Item description for Landscape Within: Insights and Inspirations for Photographers by Joe Cornish David Ward...
While no photographer would deny the importance of mastering the technicalities of the craft, most would agree that true satisfaction comes from using technique to realize more profound, creative goals. In Landscape Within, distinguished landscape photographer David Ward investigates the goals of photography and how they can best be achieved. He is concerned, primarily, with the nature of creativity as it is experienced and practiced by photographers, and with the thought processes that go into making an image that aspires to be a work of art. In exploring these issues, and in drawing on his own superb work, he has produced a book that goes far beyond the "how-to" manual, addressing questions that, though rarely asked, go to the heart of every photographer's ambitions. David Ward has been a fine-art landscape photographer for more than 20 years; his work has appeared in many publications, including Outdoor Photographer and Amateur Photographer.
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Est. Packaging Dimensions: Length: 8.9" Width: 8.82" Height: 0.39" Weight: 1.1 lbs.
Release Date Nov 1, 2004
Publisher Aurum Press
ISBN 190253834X ISBN13 9781902538341
Reviews - What do customers think about Landscape Within: Insights and Inspirations for Photographers?
Excellent book Mar 28, 2008
This is an extraordinary book. It covers so much and pushes the reader to a deeper understanding of the creative process.
For the Photographer's Mind Aug 30, 2005
Even though this book has weaknesses, I feel that it's an important book for any advanced landscape photographer to read, and perhaps other advanced photographers as well.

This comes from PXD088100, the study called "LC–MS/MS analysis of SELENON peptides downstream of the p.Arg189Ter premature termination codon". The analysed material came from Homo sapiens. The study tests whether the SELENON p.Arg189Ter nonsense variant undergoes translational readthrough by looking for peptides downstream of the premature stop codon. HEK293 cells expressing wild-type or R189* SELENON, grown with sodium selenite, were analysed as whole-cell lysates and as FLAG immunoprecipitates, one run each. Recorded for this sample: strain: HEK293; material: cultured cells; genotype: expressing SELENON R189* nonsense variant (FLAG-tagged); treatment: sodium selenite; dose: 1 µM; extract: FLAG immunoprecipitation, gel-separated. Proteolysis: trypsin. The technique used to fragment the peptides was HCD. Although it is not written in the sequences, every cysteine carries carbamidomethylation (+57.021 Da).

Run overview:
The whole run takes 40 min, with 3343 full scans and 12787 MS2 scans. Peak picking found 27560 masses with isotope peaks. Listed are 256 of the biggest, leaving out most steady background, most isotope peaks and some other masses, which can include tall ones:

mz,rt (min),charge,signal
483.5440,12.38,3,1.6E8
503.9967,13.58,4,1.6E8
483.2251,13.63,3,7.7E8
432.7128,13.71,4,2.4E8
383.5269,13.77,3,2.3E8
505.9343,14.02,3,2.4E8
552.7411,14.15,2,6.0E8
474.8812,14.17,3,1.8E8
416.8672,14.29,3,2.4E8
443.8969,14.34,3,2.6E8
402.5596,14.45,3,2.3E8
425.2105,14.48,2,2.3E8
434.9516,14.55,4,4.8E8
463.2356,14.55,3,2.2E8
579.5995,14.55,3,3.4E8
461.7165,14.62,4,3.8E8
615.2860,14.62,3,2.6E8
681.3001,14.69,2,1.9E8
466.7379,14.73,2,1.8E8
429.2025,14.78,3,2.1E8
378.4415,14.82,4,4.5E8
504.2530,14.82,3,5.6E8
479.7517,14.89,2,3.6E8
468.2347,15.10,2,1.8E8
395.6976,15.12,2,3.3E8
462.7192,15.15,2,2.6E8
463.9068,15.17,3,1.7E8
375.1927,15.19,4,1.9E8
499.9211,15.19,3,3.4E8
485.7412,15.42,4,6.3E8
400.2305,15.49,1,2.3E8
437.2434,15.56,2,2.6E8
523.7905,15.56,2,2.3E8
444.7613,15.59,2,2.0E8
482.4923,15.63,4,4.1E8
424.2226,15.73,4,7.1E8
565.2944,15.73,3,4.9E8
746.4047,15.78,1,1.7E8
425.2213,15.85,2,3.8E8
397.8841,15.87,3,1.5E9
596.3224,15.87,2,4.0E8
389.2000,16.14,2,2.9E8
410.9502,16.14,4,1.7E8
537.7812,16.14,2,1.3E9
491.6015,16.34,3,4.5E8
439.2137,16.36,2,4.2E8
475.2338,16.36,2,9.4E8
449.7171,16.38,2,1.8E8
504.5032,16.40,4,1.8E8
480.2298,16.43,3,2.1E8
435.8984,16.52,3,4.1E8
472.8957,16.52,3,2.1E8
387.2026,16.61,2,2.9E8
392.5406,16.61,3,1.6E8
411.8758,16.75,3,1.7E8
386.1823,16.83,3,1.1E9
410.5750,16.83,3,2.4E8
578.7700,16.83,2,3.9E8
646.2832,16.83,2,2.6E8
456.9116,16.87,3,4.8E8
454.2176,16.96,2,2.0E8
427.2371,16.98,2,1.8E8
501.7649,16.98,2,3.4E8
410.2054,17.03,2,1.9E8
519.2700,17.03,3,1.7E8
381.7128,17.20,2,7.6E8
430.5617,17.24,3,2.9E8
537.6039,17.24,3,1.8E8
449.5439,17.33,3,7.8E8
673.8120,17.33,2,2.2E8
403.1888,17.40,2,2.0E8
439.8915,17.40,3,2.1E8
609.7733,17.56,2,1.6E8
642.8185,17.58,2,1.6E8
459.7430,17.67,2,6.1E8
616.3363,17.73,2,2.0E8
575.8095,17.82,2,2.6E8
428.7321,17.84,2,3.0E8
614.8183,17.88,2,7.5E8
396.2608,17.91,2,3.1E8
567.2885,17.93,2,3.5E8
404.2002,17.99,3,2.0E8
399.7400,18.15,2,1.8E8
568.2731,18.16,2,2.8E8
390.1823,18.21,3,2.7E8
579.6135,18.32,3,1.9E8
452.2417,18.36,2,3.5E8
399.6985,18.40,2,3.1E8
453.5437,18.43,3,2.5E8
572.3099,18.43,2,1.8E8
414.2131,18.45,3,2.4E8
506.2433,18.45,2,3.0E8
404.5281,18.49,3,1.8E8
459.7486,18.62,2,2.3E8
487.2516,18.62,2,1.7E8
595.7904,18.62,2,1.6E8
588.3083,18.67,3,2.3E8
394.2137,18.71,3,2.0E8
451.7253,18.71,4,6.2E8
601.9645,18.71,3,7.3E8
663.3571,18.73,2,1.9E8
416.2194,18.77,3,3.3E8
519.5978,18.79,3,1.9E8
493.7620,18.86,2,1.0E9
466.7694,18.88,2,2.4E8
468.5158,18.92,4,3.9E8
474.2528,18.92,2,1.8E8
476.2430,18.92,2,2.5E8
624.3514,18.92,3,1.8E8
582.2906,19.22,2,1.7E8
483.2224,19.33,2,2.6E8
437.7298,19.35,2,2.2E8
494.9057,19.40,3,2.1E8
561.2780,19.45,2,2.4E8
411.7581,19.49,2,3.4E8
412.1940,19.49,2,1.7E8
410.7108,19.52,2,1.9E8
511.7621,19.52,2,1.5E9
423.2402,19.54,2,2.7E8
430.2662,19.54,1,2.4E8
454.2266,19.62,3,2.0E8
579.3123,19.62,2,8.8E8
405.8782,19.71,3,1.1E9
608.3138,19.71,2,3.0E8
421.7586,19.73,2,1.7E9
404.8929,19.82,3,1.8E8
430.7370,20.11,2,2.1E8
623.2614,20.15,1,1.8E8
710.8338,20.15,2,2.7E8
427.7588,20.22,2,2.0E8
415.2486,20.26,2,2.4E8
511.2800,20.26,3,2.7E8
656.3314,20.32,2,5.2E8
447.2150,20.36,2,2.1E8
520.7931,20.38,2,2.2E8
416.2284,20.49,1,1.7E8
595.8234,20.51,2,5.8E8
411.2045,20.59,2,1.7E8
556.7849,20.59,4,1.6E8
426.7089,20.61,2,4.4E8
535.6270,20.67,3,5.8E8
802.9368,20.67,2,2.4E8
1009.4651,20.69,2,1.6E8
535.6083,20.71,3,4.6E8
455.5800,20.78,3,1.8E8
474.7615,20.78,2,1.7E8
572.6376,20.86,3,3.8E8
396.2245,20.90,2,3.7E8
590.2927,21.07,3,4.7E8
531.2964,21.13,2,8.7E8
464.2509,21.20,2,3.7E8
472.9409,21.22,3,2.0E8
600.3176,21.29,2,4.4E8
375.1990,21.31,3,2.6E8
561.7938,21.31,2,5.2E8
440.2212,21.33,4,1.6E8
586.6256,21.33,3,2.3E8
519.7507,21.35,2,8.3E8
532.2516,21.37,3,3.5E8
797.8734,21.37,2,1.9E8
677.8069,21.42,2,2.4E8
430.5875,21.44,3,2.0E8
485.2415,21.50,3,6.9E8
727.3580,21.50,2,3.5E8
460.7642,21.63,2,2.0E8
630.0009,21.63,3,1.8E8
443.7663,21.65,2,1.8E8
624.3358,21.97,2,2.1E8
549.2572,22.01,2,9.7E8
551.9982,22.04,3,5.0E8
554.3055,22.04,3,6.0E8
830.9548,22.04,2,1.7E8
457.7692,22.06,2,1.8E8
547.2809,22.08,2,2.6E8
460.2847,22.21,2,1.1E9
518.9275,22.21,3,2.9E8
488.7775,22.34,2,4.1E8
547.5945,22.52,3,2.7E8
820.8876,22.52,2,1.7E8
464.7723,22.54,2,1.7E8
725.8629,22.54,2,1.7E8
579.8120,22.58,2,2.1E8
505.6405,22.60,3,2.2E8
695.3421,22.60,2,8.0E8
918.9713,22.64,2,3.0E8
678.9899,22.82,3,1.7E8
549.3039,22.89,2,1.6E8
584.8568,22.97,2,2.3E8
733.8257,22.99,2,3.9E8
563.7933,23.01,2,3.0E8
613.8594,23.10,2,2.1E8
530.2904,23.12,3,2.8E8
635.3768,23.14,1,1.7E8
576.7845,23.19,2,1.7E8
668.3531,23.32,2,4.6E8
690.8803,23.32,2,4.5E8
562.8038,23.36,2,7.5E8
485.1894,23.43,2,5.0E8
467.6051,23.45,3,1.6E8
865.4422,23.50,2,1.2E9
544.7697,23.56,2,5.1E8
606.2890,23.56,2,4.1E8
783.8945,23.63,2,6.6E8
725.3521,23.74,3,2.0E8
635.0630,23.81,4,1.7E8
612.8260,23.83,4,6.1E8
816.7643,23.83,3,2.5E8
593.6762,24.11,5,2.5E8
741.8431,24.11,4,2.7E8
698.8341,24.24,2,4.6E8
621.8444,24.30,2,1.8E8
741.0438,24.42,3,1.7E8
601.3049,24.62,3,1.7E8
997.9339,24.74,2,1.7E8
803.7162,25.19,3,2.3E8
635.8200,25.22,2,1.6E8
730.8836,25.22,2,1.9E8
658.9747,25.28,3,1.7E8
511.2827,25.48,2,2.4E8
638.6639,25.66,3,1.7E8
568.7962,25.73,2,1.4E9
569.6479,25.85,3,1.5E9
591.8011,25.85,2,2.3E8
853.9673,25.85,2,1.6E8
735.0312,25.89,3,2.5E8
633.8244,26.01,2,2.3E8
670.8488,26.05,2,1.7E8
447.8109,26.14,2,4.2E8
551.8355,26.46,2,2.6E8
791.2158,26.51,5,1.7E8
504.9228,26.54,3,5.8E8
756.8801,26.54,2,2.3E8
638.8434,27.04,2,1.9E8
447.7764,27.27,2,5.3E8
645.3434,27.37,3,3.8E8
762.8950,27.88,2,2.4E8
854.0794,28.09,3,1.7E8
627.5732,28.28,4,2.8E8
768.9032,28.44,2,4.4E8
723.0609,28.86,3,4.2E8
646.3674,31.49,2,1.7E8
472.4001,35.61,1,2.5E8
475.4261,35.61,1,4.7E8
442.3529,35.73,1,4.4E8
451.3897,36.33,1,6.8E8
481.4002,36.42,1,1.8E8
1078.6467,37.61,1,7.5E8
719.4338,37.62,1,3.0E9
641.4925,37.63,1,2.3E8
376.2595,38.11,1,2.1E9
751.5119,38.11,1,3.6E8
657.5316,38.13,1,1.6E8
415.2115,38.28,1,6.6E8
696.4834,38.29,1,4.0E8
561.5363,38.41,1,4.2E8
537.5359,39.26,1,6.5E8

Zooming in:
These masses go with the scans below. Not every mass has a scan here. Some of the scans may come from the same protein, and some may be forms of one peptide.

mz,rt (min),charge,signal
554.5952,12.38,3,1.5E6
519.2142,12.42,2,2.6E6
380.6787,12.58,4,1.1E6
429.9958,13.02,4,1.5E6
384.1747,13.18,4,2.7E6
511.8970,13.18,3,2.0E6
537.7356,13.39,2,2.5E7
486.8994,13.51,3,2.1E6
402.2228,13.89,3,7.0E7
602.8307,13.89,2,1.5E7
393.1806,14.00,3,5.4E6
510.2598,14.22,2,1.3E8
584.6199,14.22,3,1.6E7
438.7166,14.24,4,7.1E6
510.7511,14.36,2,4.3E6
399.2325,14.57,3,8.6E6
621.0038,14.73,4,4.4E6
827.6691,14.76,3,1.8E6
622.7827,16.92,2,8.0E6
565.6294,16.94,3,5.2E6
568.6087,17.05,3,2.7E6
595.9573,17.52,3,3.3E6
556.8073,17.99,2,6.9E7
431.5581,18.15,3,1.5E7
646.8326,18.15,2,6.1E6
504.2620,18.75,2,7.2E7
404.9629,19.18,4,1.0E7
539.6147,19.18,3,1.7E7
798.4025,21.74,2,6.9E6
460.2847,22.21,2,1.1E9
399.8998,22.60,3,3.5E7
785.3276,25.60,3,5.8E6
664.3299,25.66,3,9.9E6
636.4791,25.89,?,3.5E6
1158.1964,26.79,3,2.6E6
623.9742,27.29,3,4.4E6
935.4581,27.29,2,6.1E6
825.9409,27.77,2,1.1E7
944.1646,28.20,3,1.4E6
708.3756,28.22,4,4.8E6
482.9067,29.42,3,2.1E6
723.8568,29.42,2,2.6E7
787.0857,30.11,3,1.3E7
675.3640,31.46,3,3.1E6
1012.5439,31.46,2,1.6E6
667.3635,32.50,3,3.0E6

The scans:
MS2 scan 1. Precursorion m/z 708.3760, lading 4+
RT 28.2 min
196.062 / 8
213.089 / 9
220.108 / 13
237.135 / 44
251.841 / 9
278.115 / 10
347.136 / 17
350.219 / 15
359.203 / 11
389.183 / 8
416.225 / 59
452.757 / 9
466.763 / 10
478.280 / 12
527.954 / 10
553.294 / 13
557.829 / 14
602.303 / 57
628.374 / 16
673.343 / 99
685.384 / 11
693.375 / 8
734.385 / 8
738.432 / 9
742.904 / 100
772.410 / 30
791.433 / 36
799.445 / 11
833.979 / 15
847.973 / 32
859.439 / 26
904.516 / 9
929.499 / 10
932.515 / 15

The book has two different parts that are only vaguely related. One part is a collection of Ward's landscape photographs. The other is a philosophical examination of creativity and vision in landscape photography. It is this series of essays that I find most intriguing.
The author initially discusses the nature of photographs; that they are not real and that they capture time. He suggest that while most landscape photographers are interested in the grand vistas, most might be better served by concentrating on the intimate landscape because there are more opportunities there for discovery. He also suggest that one of the best procedures one can follow in landscape photography is to go slowly and delay taking the photograph as long as possible to let your vision crystallize. Eventually the author takes a semiotic approach to landscape photography. (Semiotics is the study of signs and symbols as means of communication.) Ward notes the importance of realizing both the connotation and denotation of photographs as signs or symbols. Along the way, Ward provides a history of landscape photography, with particular emphasis on developments relating to creativity and vision.
One of the main problems of Ward's essays is that they never do reveal to us what the nature of photographic vision and creativity is. That may be because this is something unknowable and ineffable. Yet thinking around the edges of these profound ideas may help the photographer to develop them, and that makes this book worth reading.
It's a sign of the difficulty of the subject that I often felt Ward had not made the right choices in the design of his book such as leaving the discussion of how we perceive things to the last rather then presenting it in the beginning of the book.
Turning to Ward's pictures, which are scattered throughout the book, they are terrific. They demonstrate a vision and beauty we could all emulate. I have said elsewhere that editors feel that books of great pictures do not sell, and so they ask great photographers to write "how to" books. That conclusion was too focused. Books of great pictures do sell, provided that the pictures tell a story, or that there is a synergistic effect in the way that the pictures are presented. But Ward seems to reject that approach. Although quotes from the text appear alongside his pictures, the pictures do not illustrate the text, except in the broadest possible way. And Ward refuses to provide technical data on his pictures, saying this is a "why book", not a "how to book". He seems to be challenging the reader to construct his or her own book!
The bottom line on this book is that there seems to be no silver bullet for creativity and vision. Perhaps the author should have called this a workbook, because even after reading the stimulating ideas, one will have to do plenty of psychological and, dare I say, spiritual work to develop the landscape within.